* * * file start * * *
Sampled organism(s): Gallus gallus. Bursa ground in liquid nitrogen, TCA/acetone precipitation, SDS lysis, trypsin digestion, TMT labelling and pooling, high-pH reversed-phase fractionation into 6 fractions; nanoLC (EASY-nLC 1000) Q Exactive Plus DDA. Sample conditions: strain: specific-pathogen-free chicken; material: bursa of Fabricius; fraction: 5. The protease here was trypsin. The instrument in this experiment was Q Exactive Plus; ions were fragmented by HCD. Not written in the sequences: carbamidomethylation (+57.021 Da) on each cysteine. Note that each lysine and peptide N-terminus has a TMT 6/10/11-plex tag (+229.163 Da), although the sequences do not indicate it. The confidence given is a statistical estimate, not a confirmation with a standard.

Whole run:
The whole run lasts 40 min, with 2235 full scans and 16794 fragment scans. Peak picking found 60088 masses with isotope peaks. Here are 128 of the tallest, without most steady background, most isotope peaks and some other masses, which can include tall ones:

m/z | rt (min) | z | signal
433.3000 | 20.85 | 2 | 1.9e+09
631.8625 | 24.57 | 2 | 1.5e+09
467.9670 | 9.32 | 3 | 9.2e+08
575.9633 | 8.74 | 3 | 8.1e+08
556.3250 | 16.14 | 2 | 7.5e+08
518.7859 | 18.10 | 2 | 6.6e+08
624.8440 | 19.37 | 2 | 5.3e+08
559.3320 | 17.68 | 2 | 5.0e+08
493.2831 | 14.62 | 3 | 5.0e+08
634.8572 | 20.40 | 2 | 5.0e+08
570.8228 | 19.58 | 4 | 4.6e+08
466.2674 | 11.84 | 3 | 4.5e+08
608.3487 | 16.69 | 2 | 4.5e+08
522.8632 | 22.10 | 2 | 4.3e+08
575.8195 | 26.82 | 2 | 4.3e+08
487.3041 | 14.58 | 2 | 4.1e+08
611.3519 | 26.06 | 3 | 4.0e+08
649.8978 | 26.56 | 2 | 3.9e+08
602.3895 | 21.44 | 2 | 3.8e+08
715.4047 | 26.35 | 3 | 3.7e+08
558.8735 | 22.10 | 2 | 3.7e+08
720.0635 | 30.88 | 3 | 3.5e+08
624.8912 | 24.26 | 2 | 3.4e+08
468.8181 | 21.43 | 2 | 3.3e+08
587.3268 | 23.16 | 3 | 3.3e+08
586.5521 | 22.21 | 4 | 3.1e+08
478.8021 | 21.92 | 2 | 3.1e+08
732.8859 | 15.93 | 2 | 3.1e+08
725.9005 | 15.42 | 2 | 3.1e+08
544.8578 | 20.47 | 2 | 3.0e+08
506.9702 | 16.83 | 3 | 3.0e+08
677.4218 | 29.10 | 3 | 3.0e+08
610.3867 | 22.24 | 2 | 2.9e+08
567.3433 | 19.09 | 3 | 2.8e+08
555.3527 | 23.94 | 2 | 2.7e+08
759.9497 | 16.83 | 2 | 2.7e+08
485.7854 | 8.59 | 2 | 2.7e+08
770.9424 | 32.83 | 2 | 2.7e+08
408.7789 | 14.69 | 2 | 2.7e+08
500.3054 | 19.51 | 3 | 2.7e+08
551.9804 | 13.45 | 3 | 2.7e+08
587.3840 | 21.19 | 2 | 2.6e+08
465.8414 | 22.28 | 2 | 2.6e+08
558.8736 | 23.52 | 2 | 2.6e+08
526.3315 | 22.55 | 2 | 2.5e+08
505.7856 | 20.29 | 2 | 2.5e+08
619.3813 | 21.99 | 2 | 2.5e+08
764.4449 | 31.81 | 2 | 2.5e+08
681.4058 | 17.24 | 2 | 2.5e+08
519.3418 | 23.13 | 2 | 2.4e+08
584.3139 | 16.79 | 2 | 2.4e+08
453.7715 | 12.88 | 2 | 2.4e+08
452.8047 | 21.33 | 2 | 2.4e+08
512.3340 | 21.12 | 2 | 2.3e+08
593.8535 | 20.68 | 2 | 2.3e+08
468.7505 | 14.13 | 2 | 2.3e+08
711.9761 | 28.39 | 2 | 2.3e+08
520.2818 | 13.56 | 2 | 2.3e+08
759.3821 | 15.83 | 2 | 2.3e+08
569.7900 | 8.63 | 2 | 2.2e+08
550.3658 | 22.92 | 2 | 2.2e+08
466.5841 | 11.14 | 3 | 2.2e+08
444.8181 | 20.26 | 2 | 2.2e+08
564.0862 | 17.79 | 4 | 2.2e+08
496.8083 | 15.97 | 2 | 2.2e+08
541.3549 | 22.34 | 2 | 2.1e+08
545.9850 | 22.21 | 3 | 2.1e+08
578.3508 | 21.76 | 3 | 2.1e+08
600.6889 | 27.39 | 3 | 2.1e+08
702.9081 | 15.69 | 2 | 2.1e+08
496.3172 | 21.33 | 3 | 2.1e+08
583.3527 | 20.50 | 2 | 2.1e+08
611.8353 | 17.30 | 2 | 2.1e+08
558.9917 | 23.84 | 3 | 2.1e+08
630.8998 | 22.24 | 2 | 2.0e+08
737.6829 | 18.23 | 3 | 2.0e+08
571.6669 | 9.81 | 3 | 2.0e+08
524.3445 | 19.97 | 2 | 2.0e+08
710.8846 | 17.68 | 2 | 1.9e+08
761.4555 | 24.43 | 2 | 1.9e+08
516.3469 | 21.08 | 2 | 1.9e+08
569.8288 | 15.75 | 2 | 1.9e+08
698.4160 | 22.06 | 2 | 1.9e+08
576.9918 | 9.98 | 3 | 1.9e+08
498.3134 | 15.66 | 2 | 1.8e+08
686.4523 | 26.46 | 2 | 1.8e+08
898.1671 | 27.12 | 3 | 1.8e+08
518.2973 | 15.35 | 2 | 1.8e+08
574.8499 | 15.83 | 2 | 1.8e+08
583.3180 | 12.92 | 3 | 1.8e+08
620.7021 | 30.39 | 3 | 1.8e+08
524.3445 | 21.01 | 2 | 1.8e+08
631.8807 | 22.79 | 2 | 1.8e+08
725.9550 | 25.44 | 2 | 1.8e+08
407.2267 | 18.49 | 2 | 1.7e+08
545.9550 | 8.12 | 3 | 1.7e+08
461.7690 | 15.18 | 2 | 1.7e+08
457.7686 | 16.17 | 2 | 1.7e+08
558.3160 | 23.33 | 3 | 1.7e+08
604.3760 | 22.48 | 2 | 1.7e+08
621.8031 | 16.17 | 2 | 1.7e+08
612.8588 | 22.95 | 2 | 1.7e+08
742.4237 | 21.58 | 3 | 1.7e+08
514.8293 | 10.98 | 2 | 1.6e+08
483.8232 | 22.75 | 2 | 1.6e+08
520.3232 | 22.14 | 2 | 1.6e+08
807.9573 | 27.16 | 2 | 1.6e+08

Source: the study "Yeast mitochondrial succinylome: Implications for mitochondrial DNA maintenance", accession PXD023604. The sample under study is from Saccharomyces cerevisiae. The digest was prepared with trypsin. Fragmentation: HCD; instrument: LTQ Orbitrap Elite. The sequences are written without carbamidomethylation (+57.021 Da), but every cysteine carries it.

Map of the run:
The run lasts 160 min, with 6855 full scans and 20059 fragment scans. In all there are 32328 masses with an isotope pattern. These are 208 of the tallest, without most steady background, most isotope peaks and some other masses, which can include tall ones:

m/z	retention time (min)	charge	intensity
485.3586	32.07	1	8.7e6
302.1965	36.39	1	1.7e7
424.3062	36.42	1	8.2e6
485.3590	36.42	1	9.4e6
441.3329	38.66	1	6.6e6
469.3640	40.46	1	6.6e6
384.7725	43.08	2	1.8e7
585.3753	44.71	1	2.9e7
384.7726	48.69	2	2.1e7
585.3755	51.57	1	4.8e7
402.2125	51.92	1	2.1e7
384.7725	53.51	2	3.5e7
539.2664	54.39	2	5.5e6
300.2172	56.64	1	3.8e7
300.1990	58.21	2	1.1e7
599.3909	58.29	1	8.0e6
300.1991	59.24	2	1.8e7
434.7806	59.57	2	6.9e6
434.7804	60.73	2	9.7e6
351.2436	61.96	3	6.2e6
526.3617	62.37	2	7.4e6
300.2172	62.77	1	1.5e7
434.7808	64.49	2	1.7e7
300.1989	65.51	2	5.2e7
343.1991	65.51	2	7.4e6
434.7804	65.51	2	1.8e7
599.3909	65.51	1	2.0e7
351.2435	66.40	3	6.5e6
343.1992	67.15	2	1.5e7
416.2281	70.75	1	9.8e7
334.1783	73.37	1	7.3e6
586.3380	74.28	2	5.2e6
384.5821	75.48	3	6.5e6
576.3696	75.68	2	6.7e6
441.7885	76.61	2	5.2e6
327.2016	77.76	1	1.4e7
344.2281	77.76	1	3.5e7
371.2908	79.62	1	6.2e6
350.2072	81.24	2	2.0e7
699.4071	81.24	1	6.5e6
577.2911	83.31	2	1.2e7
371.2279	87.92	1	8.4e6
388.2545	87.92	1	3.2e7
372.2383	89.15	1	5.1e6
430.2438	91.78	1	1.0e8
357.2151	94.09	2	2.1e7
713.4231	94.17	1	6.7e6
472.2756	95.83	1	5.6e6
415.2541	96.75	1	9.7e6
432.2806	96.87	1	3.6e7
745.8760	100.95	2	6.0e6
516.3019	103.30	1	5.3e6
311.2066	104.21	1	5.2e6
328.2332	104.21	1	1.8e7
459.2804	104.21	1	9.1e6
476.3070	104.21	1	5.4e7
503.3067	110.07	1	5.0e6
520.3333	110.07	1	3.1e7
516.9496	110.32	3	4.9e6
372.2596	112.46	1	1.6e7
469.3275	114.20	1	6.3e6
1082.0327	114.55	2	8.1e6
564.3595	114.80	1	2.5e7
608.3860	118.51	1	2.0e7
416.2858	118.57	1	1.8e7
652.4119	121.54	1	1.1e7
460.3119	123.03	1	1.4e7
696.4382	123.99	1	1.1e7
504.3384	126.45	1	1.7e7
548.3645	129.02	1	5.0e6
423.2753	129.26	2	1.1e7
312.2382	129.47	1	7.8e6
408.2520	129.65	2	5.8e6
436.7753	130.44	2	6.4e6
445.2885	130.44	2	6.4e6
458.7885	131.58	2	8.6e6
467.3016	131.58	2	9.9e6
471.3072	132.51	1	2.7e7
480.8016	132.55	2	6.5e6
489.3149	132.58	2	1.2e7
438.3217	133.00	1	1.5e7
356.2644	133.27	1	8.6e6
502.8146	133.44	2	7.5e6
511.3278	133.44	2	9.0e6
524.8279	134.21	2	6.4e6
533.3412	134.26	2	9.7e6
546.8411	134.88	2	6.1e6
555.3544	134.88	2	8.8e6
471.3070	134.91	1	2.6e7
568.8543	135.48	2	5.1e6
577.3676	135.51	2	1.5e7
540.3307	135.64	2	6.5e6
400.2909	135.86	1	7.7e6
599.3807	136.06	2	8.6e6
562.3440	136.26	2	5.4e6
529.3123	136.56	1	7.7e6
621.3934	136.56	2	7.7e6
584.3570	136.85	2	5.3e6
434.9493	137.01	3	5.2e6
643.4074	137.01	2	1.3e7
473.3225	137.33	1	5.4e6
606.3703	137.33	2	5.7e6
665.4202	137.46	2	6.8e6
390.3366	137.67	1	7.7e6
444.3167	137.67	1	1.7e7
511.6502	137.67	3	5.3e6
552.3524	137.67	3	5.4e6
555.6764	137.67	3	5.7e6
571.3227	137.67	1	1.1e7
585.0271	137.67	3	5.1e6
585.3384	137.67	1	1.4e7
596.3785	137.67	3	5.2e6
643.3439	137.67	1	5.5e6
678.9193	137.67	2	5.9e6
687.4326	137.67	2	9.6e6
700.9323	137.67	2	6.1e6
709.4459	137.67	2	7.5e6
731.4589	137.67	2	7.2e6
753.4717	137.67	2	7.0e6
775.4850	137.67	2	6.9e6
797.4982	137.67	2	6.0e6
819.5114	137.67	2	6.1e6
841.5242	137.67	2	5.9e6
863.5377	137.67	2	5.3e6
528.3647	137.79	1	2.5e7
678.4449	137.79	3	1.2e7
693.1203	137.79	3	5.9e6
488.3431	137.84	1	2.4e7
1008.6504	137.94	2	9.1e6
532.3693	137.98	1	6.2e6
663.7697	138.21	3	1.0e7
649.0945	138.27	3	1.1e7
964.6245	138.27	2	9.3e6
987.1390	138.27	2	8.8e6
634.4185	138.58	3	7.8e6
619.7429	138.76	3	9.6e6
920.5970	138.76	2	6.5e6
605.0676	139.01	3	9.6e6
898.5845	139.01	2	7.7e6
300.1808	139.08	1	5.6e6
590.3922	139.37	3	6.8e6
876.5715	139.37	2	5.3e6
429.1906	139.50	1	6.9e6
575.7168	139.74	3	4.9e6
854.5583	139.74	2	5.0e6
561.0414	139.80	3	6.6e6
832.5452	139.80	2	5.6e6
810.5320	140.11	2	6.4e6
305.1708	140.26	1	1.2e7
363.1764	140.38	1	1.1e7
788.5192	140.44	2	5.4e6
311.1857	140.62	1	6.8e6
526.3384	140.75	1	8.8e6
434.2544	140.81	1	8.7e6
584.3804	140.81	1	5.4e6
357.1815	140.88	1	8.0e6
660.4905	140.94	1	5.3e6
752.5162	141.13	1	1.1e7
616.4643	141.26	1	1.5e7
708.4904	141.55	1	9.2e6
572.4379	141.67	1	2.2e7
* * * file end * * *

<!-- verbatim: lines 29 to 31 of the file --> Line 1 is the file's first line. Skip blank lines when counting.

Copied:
587.3268 | 23.16 | 3 | 3.3e+08
586.5521 | 22.21 | 4 | 3.1e+08
478.8021 | 21.92 | 2 | 3.1e+08